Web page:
Both studies were forced to confront highly ambiguous and subjective variables. In the research on positive organizational behavior, the authors needed to account for socially/culturally relative concepts of hope, optimism, resilience as well as organizationally-specific notions of performance outcome, happiness, satisfaction, and commitment. Stajkovic and Luthans (1997) seemed to struggle, in particular, with the confounding variables of performance outcomes as a function of organizational design (i.e., manufacturing vs service organizations). Additionally, the design of both studies did not account for outside factors that could contribute to performance outcomes and/or behavior modification. Youssef and Luthans (2007) admitted that their study did not allow for reliable causal conclusions and that competing influences could be predictors of employee behaviors (p. 793). Stajkovic and Luthans (1997), in a similar way, addressed the cognitive biases and human judgemental processes that inherently color the results of research (p. 1141). The authors of both studies expressed that their narrow theoretical focus could also be a limitation of research.
Implications for Research
As is often the case in empirical research, the authors of the studies reviewed here recommend that additional research be conducted with different samples and methodologies. The researchers emphasize the need for clarification of study moderators, especially in meta-analytical research (Stajkovic and Luthans, 1997, p. 1142). A specific recommendation from Youssef and Luthans (2007) was that researchers address positive organizational behavior in intercultural organizations or organizations outside of the United States to augment the generalizations made about hope, optimism, and resilience (p. 793).
Implications for Practice
Practically speaking, Youssef and Luthans’ (2007) research supported the beneficial function of training programs designed to develop employee positive psychological capacities. The researchers suggested that by engaging in short training interventions, organizations could work toward more positive organizational behavior. “Stepped” or incremental training programs were recommended to help build an “optimistic explanatory style” (p. 794) in which employees anticipate negative events and work toward positive outcomes rather than simply avoiding negative ones. Organizations could benefit in many ways from the development and implementation of positive behavioral training interventions.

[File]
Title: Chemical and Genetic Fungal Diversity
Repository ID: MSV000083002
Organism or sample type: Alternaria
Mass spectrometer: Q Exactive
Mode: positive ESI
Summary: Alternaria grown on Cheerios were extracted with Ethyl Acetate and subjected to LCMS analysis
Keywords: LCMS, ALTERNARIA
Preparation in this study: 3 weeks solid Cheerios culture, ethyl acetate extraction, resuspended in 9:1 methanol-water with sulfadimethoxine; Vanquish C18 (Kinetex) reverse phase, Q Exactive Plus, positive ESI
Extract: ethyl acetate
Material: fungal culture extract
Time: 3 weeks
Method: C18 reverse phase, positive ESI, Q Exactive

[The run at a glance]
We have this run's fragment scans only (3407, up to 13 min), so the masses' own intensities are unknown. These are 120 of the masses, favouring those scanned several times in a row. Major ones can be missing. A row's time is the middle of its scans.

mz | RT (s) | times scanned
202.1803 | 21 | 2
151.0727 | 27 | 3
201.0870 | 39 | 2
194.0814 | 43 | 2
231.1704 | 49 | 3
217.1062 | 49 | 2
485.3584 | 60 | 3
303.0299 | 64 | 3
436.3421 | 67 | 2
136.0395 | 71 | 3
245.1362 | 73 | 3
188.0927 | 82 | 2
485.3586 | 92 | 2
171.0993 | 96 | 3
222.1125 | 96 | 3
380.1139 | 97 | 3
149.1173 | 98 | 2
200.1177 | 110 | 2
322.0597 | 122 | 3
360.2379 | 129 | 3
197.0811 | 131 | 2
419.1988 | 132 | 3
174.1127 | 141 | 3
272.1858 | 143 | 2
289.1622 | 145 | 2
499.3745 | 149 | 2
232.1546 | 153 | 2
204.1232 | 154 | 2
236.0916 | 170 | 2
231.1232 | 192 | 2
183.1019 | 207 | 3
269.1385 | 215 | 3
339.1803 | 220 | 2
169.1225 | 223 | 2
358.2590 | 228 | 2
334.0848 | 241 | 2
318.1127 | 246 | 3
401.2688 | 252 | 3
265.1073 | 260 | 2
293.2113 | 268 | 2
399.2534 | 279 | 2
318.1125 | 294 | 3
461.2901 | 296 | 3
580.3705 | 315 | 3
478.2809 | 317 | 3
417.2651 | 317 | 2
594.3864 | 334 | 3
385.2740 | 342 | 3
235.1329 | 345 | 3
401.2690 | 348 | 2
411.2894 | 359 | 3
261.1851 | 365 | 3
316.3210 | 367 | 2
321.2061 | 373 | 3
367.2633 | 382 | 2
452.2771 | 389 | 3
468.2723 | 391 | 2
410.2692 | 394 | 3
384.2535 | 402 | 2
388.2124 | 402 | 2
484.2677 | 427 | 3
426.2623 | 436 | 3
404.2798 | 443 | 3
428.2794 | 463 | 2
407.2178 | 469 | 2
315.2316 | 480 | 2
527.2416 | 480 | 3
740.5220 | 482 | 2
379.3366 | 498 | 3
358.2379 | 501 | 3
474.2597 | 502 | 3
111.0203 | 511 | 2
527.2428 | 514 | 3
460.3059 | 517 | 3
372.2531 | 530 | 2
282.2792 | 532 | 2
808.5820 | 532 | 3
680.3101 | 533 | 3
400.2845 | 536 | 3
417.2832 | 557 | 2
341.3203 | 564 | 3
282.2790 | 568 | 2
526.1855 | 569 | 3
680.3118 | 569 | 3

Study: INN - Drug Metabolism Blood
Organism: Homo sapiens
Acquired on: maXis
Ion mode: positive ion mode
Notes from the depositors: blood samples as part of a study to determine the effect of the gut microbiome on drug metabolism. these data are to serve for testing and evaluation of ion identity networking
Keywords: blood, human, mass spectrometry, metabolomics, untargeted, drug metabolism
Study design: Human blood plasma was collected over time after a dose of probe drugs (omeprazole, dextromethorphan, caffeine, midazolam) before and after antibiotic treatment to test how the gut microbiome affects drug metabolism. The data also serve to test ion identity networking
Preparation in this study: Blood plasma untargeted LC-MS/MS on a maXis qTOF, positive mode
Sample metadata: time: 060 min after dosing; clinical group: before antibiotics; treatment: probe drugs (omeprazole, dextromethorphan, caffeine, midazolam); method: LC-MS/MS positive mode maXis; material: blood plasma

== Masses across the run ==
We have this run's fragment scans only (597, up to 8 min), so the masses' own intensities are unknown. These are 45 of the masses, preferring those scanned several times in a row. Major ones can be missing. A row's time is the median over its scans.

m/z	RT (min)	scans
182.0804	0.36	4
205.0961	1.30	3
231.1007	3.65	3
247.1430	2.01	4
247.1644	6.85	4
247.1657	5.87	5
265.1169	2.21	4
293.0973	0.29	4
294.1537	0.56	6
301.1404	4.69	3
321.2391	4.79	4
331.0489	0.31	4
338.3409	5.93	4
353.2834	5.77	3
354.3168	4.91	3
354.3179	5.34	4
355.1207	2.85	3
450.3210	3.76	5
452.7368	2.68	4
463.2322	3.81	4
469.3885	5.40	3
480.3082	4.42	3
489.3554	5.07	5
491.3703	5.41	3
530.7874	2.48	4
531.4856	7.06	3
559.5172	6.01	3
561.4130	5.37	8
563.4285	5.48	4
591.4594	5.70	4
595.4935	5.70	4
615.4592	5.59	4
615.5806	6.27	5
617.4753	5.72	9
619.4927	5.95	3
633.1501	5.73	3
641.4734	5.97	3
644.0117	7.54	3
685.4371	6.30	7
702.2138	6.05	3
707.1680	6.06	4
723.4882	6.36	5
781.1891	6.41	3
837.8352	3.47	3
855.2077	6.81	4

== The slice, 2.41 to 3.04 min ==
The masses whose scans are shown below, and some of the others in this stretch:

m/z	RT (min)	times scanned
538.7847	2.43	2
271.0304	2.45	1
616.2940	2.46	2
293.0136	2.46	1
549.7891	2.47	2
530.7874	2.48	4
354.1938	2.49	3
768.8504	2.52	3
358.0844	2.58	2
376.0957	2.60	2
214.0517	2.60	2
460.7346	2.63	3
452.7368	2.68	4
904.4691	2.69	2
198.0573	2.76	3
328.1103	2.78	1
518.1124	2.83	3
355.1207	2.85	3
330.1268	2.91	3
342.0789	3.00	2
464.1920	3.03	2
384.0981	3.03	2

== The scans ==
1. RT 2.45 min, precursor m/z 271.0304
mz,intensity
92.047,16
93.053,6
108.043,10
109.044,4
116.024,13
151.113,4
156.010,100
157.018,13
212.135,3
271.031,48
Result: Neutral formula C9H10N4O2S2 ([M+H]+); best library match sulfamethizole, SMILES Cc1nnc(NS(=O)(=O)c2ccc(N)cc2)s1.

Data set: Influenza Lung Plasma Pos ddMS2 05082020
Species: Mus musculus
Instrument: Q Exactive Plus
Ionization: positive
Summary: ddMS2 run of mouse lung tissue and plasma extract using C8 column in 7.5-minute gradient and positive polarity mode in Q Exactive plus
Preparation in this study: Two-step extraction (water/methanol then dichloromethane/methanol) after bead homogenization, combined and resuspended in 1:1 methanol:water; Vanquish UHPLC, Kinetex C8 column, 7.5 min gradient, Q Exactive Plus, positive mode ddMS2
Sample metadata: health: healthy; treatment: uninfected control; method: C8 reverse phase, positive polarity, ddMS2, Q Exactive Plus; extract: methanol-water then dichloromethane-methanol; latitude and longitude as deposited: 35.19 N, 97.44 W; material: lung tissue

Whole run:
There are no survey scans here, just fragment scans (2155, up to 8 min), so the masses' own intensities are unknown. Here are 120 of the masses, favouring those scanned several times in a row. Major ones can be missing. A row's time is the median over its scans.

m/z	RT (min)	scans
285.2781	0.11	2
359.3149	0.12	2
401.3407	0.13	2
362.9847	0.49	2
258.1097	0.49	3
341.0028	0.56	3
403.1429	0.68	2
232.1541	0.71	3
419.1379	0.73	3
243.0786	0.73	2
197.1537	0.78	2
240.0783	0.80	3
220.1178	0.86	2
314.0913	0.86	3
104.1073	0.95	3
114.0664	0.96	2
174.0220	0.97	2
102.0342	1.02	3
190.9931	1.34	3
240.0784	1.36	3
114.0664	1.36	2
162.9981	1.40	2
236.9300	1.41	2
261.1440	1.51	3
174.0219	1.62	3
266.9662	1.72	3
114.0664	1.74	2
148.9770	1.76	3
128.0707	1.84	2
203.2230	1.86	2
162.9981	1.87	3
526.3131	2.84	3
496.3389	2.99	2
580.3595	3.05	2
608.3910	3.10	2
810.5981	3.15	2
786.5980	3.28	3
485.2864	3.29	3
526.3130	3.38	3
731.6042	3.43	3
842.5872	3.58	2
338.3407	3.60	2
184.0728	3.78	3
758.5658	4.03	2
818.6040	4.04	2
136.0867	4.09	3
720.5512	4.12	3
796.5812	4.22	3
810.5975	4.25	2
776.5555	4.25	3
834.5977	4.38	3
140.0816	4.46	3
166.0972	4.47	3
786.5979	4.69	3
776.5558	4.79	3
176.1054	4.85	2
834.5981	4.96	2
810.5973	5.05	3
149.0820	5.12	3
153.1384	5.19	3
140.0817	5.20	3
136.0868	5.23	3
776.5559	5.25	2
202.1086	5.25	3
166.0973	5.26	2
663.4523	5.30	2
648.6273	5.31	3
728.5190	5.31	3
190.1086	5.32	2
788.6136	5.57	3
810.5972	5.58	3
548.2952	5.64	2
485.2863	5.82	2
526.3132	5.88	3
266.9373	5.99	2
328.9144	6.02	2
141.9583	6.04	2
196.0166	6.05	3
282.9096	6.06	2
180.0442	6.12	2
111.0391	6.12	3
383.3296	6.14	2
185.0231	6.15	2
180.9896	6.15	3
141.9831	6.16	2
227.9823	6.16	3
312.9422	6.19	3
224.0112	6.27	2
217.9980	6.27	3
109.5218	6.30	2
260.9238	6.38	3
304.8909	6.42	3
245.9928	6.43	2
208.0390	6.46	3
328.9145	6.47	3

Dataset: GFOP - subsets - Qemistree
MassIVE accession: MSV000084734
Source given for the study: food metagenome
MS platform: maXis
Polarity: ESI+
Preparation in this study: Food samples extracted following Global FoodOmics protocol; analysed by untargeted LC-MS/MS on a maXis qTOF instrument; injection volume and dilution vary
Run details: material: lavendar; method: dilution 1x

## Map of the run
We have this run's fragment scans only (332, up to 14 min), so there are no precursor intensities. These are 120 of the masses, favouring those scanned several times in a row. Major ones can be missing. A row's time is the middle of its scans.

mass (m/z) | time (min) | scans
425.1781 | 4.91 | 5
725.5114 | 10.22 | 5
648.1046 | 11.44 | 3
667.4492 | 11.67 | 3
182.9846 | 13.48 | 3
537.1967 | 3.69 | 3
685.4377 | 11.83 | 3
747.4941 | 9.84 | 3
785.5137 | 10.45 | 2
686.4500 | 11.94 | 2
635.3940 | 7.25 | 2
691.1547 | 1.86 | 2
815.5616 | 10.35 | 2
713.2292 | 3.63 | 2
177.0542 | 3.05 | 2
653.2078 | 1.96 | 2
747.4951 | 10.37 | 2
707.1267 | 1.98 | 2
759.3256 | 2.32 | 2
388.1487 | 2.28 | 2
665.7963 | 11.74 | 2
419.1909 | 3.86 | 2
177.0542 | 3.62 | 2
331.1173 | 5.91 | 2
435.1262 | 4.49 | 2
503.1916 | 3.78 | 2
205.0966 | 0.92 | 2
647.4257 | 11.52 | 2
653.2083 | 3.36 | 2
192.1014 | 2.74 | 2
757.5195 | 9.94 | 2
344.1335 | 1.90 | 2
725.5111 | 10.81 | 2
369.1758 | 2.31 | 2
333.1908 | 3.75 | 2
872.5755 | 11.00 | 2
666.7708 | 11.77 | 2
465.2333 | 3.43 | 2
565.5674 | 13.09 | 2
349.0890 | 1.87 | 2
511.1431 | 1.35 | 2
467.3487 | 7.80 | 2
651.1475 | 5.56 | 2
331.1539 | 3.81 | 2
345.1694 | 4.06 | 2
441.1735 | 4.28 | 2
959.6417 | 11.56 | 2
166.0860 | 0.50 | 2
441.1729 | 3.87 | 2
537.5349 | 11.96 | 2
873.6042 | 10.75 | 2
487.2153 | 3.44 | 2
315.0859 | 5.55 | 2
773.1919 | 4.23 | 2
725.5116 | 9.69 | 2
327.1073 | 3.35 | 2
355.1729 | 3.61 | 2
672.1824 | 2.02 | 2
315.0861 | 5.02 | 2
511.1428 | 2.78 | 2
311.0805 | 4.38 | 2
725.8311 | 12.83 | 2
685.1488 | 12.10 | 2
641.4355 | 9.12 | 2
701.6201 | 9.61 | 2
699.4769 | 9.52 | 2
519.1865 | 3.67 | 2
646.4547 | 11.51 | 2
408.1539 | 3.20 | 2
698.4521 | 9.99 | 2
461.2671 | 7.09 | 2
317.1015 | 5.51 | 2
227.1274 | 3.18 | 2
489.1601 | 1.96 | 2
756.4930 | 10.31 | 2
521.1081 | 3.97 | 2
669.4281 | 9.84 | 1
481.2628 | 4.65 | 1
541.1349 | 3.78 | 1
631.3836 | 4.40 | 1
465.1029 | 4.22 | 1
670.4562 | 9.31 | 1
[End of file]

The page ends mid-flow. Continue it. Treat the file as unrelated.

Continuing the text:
Stajkovic and Luthans (1997) provided similar, clearly articulated recommendations for leaders. Specific to their research, the authors recommended that leaders in manufacturing sectors utilize nonfinancial interventions or combined intervention packages to modify employee behavior. Given the results of their studies, the authors concluded that financial interventions, while positively correlated with employee performance outcomes, were not sufficiently more impactful than nonfinancial interventions, and therefore were not worth the additional resource allocation (p. 1142-1143). In service organizations, the researchers found that financial interventions were somewhat more impactful than nonfinancial interventions. However, the researchers also found that social interventions combined with nonfinancial interventions were slightly more effective than financial interventions alone (p. 1143). Overall, Stajkovic and Luthans recommend that leaders carefully evaluate their approach to behavior modification, including a focus on specific behaviors, resources available for interventions, and strategically structured performance outcome measurements.
Crevani, L., Lindgren, M. & Packendorff, J. (2007) Shared leadership: A post-heroic perspective on leadership as a collective construction. International Journal of Leadership Studies 3(1) 40-67.
Pearce, C.L. and Sims H.P. (2002). Vertical versus shared leadership as predictors of the effectiveness of change management teams: An examination of aversive, directive, transactional, transformational, and empowering leader behaviors. Group Dynamics, 6(2) 172–197.
Stajkovic, A.D., & Luthans, F. (1997). A Meta-Analysis of the Effects of Organizational Behavior Modification on Task Performance, 1975-95. The Academy of Management Journal, 40(5), 1122-1149.
Youssef, C.M., & Luthans, F. (2007). Positive organizational behavior in the workplace: The impact of hope, optimism, and resilience. Journal of Management, 33, 774-800.